I theoretically agree with much of what David says below regarding tenure and adjuncts, but I don’t like to see conservatives and libertarians invoking the elimination of tenure as a sort of free-market panacea while washing their hands of the other problems in today’s academy. Since the elimination of tenure is not going to happen anytime soon, advancing it as a strategy amounts to pitching a speculative hope against a worsening situation as the university deteriorates further in the meantime.
Keep in mind, too, that tenure has also protected good people; much of what opposition there is to the PC university arose from people with tenure. And the liberal arts would be in a better place if more traditionalists had tenure and worked to grant it to other traditionalists instead of abandoning the academy, etc.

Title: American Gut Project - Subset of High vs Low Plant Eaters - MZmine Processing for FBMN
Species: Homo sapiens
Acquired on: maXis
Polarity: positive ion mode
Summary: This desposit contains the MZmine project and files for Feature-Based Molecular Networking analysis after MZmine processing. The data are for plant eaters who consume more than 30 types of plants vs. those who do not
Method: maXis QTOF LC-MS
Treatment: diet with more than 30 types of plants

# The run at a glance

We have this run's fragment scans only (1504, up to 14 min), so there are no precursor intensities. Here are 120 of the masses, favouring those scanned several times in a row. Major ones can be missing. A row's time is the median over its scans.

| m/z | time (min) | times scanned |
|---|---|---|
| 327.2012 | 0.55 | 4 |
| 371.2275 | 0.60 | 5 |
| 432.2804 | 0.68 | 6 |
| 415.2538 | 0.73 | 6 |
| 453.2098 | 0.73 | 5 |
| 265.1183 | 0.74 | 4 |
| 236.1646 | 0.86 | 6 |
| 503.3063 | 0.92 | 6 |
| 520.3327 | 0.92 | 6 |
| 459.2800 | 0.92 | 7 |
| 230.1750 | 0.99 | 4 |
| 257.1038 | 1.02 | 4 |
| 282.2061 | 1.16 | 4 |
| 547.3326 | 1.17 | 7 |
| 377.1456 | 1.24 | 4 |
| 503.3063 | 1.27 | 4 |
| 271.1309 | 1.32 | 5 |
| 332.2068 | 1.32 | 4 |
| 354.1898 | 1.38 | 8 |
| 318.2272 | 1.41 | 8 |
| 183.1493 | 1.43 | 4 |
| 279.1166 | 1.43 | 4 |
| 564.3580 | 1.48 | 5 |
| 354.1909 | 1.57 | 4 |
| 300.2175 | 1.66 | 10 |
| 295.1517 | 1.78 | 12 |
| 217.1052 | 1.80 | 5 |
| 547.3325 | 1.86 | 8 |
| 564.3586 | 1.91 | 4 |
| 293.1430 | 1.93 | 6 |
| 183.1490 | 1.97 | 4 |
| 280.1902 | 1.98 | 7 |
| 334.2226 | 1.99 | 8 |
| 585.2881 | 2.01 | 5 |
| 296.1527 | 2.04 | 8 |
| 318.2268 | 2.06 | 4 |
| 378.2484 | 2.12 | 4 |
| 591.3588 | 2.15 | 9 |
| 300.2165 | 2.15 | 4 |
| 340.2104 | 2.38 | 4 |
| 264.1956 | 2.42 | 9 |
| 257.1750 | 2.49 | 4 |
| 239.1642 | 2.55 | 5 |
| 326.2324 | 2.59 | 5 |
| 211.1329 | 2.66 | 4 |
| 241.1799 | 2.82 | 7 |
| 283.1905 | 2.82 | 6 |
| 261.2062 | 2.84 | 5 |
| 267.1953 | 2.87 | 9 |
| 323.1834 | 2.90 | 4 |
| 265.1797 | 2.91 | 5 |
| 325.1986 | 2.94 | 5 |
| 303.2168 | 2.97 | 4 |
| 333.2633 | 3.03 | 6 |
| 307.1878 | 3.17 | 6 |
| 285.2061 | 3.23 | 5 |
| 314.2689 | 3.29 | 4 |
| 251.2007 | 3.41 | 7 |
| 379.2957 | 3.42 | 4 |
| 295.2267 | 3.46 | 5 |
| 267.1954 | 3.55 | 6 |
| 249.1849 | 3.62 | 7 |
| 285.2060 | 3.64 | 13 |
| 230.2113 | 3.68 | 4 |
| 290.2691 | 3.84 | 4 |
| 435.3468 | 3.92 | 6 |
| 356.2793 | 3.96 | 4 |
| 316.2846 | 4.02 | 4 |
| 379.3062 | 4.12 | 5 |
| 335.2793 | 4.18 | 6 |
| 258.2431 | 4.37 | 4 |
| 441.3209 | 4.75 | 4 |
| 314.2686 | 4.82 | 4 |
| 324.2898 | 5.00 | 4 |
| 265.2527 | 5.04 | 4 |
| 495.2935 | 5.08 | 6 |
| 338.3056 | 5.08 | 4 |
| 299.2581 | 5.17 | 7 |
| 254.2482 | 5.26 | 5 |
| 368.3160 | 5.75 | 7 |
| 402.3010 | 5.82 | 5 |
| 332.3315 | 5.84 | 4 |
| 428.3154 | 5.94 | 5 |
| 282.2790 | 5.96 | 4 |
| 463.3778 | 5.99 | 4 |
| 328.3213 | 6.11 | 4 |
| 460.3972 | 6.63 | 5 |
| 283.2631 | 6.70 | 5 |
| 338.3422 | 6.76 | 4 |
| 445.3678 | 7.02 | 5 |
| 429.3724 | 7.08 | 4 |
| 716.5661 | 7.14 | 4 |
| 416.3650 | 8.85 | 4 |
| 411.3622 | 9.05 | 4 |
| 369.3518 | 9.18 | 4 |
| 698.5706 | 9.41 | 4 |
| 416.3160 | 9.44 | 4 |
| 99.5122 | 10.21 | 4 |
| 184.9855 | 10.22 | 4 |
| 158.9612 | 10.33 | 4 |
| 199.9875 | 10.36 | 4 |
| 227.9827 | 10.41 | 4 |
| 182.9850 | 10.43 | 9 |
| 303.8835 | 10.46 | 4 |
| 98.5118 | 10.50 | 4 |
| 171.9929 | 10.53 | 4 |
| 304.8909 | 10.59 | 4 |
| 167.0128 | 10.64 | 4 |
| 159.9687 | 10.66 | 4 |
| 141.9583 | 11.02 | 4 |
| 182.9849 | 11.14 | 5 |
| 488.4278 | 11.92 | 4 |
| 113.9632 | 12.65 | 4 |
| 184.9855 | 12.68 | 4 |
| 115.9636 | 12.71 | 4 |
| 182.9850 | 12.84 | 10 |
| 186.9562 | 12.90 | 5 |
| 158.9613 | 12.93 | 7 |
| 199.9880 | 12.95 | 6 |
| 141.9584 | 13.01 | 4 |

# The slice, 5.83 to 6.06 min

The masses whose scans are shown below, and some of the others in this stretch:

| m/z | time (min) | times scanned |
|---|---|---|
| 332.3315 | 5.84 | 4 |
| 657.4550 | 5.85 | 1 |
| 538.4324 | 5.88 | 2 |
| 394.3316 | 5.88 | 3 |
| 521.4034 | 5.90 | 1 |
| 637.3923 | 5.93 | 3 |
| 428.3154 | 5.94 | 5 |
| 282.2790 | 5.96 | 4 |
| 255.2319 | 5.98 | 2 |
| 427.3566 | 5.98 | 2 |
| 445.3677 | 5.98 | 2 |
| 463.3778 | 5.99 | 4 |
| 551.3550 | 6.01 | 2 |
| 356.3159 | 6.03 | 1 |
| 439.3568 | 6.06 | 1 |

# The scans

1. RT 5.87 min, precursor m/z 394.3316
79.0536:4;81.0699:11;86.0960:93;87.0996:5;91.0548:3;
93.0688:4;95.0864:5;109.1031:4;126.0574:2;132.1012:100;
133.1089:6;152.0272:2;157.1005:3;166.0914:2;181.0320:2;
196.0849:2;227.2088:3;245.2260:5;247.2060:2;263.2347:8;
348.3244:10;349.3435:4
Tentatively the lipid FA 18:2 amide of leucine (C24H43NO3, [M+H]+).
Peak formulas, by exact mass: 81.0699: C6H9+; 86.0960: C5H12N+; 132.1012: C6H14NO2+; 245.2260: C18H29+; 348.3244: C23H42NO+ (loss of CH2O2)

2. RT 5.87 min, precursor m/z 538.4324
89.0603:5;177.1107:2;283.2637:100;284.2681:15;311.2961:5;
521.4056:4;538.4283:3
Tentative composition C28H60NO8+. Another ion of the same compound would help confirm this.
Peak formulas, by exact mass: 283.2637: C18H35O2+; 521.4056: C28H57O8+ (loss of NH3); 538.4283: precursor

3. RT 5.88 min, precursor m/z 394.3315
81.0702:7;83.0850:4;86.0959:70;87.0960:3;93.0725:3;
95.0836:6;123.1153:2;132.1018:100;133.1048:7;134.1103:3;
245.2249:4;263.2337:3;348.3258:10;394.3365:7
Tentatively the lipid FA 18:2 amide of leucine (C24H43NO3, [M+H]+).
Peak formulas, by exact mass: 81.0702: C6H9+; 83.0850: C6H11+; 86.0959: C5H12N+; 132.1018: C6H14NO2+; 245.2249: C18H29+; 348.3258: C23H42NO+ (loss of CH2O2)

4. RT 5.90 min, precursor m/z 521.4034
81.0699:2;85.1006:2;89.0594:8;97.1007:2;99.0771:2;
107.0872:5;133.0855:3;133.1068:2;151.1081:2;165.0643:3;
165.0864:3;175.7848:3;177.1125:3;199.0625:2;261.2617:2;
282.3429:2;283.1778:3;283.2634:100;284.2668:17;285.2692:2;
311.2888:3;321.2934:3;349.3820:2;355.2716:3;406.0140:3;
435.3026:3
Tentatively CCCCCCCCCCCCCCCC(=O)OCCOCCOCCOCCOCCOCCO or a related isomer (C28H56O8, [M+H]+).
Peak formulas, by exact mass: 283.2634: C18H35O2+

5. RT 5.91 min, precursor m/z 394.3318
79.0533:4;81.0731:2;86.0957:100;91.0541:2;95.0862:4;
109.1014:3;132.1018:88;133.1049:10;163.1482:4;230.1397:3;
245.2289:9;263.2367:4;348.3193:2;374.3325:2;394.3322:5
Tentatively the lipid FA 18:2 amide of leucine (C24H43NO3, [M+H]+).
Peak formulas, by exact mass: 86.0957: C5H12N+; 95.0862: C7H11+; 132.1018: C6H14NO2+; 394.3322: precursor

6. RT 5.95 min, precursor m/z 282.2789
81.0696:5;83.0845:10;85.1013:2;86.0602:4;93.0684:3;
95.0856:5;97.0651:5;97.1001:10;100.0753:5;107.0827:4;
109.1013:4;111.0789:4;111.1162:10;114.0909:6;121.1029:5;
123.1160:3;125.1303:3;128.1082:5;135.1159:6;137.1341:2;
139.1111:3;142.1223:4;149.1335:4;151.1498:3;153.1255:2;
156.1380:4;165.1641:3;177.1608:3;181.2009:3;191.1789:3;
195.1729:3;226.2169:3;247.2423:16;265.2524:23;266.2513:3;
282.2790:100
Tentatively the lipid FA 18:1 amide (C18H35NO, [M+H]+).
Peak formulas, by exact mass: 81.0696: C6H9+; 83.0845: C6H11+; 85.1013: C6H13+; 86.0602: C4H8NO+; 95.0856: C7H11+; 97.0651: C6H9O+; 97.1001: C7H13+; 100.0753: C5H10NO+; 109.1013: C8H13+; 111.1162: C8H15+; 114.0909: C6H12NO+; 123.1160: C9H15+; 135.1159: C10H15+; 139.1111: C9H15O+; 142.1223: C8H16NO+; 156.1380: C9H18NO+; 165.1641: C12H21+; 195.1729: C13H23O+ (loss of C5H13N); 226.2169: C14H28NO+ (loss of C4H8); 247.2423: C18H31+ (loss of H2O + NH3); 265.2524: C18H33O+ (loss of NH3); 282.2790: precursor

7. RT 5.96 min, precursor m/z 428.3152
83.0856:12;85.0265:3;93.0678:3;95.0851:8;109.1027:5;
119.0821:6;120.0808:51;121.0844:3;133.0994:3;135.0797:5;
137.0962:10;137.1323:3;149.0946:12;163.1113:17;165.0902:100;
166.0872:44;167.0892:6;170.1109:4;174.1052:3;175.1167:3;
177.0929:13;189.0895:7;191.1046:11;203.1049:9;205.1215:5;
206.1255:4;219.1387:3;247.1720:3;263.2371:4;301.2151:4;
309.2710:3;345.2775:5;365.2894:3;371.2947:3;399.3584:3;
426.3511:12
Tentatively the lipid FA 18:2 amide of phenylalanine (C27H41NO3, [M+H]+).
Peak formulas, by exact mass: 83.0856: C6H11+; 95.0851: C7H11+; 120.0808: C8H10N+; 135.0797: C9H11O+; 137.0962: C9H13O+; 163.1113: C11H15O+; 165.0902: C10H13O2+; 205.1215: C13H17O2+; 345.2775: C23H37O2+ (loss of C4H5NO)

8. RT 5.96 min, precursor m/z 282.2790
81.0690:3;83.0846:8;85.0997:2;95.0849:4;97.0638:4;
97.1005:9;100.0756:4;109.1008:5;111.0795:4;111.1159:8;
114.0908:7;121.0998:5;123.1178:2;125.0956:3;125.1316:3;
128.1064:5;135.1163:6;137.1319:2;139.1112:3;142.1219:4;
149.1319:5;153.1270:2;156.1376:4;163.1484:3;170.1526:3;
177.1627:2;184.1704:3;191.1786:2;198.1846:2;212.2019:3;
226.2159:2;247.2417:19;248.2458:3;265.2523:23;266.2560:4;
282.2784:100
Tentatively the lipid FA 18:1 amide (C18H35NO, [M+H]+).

Also, the free market has already worked to some extent in academia, and not to the good! Students are lured with resort-like campuses, easy courses, high grades, and professors (including adjuncts) who must please the customers.
But I also have to credit the idea that one needs to think big, and that even beginning to think of “dismantling the club entirely,” as David suggests, can set wheels in motion toward that end.